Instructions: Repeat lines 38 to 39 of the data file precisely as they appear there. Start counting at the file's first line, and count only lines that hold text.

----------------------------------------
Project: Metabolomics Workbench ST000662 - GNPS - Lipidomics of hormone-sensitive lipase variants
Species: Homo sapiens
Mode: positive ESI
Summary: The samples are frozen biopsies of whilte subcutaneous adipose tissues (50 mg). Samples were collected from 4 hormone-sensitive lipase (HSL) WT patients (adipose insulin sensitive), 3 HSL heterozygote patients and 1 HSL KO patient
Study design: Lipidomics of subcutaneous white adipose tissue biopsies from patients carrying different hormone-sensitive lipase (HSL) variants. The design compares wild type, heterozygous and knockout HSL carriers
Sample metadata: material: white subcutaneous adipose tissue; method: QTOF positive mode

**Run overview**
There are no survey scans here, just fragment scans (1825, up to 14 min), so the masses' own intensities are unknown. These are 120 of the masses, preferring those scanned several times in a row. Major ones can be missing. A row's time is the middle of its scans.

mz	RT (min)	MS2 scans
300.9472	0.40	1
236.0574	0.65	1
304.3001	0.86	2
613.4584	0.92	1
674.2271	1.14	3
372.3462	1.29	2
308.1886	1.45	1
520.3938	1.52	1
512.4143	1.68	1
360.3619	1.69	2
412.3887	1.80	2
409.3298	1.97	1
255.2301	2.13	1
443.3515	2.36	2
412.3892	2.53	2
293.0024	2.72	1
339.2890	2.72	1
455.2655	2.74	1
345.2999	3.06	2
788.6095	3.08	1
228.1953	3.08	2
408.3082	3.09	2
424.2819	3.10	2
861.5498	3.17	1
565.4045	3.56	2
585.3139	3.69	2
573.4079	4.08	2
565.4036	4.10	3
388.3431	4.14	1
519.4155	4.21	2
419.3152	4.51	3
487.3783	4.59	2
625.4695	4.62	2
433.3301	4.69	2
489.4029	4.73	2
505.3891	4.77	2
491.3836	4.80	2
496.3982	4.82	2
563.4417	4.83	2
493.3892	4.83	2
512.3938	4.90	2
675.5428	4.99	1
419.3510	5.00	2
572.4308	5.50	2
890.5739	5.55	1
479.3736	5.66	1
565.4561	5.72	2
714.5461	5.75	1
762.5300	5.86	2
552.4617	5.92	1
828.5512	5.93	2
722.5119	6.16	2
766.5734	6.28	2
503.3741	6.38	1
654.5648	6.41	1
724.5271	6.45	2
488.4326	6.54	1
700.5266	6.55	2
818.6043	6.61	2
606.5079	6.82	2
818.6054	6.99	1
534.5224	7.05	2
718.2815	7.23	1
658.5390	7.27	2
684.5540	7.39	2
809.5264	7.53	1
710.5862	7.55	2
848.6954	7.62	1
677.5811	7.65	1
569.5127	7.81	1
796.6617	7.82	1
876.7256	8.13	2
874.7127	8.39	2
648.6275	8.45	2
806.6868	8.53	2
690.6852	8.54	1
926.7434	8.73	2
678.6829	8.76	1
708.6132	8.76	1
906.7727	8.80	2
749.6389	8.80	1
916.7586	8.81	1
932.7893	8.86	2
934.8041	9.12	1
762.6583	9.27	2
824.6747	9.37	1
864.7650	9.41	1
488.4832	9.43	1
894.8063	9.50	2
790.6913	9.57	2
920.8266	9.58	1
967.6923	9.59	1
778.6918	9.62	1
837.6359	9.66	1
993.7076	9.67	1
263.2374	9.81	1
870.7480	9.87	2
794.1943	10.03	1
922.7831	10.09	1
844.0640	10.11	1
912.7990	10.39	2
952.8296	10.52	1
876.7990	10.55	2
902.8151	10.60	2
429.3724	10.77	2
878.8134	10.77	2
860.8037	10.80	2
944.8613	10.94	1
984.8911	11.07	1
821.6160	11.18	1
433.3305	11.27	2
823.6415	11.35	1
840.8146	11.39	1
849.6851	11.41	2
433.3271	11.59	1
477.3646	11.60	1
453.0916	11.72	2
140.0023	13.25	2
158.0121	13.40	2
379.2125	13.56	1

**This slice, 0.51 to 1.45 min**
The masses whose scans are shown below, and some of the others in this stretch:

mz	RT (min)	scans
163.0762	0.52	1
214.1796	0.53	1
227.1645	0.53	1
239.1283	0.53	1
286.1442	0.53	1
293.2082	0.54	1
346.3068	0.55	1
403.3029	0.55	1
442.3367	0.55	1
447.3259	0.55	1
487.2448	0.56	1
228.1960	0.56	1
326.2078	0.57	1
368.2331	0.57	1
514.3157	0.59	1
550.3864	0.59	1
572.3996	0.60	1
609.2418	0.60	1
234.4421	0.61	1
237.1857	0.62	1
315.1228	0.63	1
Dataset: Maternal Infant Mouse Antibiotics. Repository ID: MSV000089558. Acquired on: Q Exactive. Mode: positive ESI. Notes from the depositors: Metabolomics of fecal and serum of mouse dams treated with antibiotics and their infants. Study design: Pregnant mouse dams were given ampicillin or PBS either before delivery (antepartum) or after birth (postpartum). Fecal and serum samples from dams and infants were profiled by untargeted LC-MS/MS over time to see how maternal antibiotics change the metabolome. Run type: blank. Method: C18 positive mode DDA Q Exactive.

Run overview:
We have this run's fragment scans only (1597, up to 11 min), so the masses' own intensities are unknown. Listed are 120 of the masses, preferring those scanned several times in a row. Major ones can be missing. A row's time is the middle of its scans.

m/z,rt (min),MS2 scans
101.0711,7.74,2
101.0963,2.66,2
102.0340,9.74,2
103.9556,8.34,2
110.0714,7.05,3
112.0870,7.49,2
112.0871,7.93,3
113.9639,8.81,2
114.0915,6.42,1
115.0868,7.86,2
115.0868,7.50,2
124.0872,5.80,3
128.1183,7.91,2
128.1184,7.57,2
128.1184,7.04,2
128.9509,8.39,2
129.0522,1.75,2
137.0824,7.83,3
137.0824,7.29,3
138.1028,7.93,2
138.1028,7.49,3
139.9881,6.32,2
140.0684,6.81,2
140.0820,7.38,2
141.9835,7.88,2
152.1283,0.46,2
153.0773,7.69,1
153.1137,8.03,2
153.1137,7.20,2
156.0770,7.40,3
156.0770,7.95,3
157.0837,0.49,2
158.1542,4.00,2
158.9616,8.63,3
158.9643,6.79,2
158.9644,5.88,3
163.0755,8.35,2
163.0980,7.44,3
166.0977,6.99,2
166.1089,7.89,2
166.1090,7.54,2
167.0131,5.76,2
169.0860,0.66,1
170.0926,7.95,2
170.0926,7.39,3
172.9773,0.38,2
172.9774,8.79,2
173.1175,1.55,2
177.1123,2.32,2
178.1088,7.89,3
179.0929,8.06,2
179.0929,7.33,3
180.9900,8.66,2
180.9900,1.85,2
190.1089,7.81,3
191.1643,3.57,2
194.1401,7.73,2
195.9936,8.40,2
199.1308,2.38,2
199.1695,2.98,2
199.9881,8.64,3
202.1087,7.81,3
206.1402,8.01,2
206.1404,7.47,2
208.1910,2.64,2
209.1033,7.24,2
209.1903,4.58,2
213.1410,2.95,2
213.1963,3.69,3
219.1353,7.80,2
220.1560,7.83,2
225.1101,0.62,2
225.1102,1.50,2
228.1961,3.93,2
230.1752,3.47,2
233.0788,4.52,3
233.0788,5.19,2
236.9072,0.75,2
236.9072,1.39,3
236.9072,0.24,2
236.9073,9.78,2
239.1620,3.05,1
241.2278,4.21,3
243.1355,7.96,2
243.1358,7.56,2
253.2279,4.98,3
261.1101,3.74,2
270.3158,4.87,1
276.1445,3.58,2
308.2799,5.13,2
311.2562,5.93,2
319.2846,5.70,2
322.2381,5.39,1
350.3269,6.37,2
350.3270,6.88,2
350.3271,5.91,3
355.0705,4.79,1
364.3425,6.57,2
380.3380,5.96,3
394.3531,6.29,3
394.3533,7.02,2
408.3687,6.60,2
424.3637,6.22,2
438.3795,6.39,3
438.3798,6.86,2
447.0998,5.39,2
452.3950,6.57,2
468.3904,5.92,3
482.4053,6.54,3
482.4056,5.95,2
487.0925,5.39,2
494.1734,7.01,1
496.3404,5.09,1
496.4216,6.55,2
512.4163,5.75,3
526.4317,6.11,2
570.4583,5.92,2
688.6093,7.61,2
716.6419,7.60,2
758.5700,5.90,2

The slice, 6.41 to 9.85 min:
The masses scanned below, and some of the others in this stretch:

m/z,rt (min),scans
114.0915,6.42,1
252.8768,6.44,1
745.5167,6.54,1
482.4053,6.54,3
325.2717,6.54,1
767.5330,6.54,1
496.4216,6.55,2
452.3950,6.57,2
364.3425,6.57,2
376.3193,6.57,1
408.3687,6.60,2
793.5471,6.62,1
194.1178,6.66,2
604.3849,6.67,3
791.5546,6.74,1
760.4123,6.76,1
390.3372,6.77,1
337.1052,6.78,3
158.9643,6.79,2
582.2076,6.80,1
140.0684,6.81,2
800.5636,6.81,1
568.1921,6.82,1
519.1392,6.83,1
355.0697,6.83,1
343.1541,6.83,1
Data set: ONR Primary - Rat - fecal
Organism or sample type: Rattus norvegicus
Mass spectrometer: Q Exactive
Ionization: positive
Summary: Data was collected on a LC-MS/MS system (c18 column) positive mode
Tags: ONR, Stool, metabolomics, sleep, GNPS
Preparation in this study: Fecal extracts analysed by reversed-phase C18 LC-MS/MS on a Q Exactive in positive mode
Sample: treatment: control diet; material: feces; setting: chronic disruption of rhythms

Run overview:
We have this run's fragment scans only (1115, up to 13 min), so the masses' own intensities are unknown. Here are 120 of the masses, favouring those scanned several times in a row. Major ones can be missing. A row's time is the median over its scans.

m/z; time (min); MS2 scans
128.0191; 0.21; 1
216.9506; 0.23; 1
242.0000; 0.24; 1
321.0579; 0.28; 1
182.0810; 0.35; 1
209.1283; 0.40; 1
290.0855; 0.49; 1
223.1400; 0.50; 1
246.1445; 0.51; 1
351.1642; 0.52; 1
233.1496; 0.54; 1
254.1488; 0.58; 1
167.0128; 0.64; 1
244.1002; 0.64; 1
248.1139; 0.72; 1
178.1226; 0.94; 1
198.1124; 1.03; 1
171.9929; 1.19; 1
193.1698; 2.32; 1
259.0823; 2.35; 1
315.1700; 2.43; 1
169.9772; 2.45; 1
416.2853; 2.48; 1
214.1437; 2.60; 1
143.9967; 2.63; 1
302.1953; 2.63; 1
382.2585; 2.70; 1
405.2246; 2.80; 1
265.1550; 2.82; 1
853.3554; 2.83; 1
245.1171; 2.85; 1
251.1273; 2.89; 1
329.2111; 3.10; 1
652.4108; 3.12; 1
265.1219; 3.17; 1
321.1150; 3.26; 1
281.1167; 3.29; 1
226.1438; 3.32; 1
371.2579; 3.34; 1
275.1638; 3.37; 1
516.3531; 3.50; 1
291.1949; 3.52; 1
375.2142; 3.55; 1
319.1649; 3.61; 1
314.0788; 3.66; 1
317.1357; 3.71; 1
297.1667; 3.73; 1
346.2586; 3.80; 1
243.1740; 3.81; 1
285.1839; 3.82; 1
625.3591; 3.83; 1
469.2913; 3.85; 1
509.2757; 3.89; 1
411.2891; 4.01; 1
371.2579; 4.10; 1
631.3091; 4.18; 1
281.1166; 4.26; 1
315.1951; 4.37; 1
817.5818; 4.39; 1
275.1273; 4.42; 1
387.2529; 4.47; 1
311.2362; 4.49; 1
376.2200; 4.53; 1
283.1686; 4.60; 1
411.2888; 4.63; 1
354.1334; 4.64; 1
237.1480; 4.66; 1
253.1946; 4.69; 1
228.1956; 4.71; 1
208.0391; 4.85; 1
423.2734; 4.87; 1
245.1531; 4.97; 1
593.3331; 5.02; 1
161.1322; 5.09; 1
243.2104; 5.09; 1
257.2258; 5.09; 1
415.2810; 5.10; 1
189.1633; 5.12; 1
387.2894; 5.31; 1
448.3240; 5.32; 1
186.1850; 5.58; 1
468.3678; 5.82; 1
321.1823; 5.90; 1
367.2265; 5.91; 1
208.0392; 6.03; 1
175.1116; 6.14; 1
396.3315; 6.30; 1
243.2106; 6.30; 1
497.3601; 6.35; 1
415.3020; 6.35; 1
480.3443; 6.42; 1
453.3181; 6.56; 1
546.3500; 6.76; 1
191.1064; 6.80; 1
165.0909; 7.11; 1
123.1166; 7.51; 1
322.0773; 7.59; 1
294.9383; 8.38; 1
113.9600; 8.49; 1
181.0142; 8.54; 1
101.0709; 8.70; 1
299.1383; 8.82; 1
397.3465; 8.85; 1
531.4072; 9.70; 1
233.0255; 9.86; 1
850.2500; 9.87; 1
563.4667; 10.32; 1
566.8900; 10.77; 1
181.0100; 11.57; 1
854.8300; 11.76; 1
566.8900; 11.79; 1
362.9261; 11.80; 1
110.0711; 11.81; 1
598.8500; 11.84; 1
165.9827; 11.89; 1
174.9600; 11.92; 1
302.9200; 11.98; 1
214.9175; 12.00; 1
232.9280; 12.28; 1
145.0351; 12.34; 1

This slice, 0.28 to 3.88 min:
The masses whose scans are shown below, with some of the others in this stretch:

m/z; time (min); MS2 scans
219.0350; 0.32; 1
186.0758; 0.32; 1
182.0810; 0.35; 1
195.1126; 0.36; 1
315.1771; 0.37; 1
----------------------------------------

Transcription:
388.3431	4.14	1
519.4155	4.21	2